The appellee sued the appellant automobile dealership seeking to recover for injuries allegedly caused by the negligence of one of its employees in operating one of its vehicles. The appellant moved for summary judgment on the ground that the employee had not been acting within the scope of his employment when the accident occurred, and the case is before us on interlocutory appeal from the denial of that motion.
The employee, Michael Mitchel, worked in the appellant's service department, which was managed by his brother, Max. The vehicle involved in the accident, a pickup truck, was primarily used by Max for business purposes and to drive to and from work. According to affidavits submitted by Max and by the dealership's manager, Michael had been expressly instructed never to drive any of the dealership's vehicles, and, to their knowledge, he had never violated those instructions prior to the accident which gave rise to this suit.
The accident occurred about midnight on a Saturday. That afternoon, Max had driven himself and Michael to the dealership in the truck to attend a company fish fry, but Max had later left with a girl friend in her vehicle. Max averred in his affidavit that Michael was not at the dealership when he left and that it was his understanding that he had left with one of the other employees. In fact, Michael had driven the truck home, using a spare set of keys which he had removed from Max's pants pocket approximately a week earlier. Michael had taken the keys pursuant to Max's instructions but was to have placed them in the ashtray of the truck preparatory to their leaving on a personal trip to Tennessee, so that other dealership employees would be able to use the vehicle while they were gone. Instead, he had secretly kept the keys.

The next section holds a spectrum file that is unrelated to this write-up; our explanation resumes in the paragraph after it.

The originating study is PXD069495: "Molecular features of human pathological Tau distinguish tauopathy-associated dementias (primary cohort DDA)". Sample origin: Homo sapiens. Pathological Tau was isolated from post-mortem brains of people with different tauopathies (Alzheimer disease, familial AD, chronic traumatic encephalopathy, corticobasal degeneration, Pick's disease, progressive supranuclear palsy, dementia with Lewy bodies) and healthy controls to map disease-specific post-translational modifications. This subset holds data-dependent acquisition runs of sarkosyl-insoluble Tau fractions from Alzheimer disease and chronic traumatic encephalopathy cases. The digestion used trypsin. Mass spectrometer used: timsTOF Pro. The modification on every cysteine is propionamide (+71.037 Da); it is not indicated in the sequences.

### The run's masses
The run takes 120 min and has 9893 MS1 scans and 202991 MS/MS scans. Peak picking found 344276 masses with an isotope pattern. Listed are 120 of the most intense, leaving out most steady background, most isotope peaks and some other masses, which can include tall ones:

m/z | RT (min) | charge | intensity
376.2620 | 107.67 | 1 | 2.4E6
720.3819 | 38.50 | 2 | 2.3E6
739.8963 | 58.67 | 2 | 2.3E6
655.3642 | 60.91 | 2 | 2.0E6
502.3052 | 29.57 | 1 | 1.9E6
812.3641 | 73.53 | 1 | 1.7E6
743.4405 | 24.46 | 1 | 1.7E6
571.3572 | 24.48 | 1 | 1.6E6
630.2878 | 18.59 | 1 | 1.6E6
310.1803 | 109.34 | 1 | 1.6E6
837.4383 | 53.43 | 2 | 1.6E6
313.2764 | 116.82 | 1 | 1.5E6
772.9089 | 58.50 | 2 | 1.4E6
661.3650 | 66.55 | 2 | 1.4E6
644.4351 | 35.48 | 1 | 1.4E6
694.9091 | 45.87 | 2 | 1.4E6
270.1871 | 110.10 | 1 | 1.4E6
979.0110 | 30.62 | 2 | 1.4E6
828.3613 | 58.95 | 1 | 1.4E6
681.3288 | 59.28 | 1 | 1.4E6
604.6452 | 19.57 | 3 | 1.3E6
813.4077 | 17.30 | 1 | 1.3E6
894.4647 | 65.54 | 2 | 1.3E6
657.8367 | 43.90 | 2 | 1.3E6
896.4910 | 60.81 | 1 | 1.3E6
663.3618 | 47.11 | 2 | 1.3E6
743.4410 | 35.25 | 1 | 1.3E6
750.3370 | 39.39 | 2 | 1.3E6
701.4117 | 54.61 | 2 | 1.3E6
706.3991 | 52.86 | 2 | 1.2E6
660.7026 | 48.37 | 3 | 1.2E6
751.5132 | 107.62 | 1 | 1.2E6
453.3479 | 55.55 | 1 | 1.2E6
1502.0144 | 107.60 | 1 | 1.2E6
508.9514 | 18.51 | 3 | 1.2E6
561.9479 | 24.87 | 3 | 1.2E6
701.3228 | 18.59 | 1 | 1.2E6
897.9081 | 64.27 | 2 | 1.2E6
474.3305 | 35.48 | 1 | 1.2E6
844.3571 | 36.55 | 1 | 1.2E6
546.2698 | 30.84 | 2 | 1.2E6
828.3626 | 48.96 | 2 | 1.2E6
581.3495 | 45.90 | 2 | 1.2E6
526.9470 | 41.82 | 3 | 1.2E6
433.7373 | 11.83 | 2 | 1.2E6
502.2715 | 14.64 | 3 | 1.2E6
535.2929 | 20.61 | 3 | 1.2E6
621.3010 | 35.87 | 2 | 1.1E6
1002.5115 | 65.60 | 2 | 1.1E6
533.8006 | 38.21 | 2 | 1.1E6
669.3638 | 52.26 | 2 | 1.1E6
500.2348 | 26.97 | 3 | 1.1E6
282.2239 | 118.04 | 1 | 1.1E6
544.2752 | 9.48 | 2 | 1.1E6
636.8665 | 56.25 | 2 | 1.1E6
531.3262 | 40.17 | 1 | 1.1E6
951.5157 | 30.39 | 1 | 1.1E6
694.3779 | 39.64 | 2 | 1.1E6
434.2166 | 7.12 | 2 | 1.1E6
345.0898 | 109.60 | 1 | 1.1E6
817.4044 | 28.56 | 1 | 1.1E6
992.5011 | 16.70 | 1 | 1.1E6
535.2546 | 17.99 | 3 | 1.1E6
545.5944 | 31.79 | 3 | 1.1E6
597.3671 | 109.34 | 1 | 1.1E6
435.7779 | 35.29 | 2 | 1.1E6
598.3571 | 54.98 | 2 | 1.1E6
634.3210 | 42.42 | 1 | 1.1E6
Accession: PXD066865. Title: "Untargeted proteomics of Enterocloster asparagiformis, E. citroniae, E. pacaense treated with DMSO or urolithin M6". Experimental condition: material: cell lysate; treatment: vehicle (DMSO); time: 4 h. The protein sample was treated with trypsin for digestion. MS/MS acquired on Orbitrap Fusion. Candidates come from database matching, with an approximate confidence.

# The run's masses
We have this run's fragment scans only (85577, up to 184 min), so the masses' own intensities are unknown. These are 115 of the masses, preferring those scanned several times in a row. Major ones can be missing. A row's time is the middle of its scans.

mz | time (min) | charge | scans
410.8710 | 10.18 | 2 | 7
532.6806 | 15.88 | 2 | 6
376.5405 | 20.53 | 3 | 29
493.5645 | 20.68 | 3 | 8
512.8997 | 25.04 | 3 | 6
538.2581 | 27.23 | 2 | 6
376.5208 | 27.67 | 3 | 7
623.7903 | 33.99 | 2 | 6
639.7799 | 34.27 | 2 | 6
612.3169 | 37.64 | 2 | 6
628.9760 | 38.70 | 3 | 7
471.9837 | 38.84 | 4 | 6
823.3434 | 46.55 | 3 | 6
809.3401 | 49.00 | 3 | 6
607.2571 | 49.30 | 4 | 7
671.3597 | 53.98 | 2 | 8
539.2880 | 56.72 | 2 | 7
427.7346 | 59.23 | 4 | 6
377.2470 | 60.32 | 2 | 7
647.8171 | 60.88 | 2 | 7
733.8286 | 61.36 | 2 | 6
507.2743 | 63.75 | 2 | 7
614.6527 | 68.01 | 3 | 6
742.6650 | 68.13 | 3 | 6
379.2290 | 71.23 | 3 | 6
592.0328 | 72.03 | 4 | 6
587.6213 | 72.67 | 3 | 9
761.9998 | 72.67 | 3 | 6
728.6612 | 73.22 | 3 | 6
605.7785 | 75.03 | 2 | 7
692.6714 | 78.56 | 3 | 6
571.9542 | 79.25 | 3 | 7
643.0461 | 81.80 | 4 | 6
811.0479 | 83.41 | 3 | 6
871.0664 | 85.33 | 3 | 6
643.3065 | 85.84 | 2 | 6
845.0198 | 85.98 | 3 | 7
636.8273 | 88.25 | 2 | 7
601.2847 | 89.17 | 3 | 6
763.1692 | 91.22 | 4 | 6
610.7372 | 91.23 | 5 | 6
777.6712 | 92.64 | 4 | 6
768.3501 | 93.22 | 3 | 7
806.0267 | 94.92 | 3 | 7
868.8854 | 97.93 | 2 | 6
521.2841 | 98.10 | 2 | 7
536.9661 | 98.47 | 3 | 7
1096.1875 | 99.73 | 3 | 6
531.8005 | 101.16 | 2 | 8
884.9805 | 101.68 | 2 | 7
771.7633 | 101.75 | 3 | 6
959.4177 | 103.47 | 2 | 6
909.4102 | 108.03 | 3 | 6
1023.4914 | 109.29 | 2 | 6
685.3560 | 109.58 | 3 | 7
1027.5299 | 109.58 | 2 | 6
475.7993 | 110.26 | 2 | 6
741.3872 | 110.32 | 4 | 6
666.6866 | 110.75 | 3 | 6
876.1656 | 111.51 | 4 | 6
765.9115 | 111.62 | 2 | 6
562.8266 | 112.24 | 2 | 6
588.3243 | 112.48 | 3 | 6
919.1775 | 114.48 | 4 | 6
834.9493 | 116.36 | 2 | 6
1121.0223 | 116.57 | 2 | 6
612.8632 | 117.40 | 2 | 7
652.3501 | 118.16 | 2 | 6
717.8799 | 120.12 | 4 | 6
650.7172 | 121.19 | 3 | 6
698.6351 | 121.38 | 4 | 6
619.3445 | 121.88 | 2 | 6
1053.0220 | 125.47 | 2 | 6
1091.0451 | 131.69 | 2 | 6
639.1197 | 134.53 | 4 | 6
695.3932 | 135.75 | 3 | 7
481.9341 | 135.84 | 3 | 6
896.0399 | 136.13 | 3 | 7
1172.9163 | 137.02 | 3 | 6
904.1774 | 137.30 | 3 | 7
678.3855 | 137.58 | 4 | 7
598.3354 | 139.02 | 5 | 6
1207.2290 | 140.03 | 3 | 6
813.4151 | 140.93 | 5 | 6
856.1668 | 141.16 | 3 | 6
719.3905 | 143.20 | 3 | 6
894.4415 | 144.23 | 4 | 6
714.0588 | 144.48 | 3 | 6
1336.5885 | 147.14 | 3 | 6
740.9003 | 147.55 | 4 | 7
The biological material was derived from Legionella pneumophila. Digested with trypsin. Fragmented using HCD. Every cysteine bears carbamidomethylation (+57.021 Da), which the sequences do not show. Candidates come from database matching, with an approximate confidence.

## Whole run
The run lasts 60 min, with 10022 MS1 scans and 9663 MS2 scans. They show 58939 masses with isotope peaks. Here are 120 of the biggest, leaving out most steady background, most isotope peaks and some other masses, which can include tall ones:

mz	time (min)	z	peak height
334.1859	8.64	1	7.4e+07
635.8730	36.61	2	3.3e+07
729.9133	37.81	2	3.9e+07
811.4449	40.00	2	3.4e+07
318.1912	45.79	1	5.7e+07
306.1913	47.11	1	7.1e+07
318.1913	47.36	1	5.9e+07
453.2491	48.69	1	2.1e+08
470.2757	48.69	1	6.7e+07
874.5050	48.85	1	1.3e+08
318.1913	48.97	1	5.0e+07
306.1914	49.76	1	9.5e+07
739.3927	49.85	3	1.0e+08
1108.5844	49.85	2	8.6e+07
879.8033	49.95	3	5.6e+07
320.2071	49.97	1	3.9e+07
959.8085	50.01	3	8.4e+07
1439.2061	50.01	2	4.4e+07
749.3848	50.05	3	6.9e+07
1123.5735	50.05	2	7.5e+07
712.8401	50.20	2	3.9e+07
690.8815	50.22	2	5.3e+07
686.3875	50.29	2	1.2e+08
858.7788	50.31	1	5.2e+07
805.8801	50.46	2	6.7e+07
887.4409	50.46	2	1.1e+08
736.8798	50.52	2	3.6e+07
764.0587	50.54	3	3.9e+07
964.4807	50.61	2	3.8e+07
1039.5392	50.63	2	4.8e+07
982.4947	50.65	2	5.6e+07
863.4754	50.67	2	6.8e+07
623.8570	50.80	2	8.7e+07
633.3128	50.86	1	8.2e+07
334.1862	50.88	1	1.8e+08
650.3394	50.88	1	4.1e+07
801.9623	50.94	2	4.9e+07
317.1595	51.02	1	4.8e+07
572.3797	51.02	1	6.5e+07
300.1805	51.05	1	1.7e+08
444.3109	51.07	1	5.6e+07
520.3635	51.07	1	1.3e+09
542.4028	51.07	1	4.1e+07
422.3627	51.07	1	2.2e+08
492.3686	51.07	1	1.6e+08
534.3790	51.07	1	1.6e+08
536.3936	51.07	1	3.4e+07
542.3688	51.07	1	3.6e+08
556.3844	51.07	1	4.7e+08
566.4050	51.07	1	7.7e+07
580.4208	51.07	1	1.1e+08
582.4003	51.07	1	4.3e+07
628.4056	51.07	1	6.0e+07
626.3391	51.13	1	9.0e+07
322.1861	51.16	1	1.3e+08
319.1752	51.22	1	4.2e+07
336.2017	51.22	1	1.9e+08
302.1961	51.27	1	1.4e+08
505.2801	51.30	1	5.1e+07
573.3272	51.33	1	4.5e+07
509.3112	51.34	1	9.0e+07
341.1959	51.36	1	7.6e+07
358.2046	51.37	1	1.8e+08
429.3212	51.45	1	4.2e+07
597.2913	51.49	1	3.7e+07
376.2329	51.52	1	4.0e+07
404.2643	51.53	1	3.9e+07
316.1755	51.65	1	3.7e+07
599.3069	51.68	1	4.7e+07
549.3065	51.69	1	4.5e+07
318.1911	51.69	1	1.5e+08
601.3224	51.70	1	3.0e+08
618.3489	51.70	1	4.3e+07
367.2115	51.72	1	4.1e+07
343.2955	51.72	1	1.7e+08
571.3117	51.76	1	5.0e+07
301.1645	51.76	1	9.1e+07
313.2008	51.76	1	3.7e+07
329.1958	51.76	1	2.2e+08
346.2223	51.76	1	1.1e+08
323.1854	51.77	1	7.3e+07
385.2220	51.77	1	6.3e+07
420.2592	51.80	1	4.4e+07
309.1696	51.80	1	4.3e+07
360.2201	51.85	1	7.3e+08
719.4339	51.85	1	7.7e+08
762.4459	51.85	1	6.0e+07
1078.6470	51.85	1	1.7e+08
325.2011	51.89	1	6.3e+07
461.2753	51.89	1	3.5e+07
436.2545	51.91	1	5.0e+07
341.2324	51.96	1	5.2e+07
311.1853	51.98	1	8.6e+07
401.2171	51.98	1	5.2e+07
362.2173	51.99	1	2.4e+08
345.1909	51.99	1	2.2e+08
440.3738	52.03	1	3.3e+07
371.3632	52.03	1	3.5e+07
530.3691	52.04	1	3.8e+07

After arriving home from the fish fry, Michael watched television for a while and then left in the truck with the intention of driving to a convenience store about five miles away to get something to eat and drink. The accident occurred while he was en route to the store. Michael admits that he did not have permission to drive the truck and that he was not using it for any purpose connected with the appellant's business at the time of the accident. Held:
" 'To hold a master liable for a tort committed by his servant, it must appear that at the time of the injury the servant was engaged in the master's business and not upon some private and personal matter of his own; that is, the injury must have been inflicted in the course of the servant's employment.' [Cit.] 'The test is not that the act of the servant was done during the existence of the employment, but whether the servant was at that time serving the master. [Cit.]' [Cit.]" Corum v. Edwards-Warren Tire Co., 110 Ga. App. 33
, 34 (1) (137 SE2d 738
Where an employee is involved in a collision while driving his employer's vehicle, a presumption arises that the employee was in the service of the employer; however, this presumption may be rebutted by "clear, positive and uncontradicted evidence." Allen Kane's Major Dodge v. Barnes, 243 Ga. 776
, 777 (257 SE2d 186
) (1979). We hold that this was done in the present case. Based on the uncontradicted testimony of record, it is apparent as a matter of law that Michael, though operating a company vehicle, was not in the service of his employer at the time the collision occurred but was on a purely personal mission. Accord Curtis, Inc. v. Kelley, 167 Ga. App. 118 (305 SE2d 828) (1983)
; Aubrey Silvey Enterprises v. Bohannon, 182 Ga. App. 738 (356 SE2d 693) (1987)
; Whelchel v. Laing Properties, 190 Ga. App. 182 (4) (378 SE2d 478) (1989)
. Consequently, we hold that the trial court erred in denying the appellant's motion for summary judgment.
Donald A. Starling, for appellee.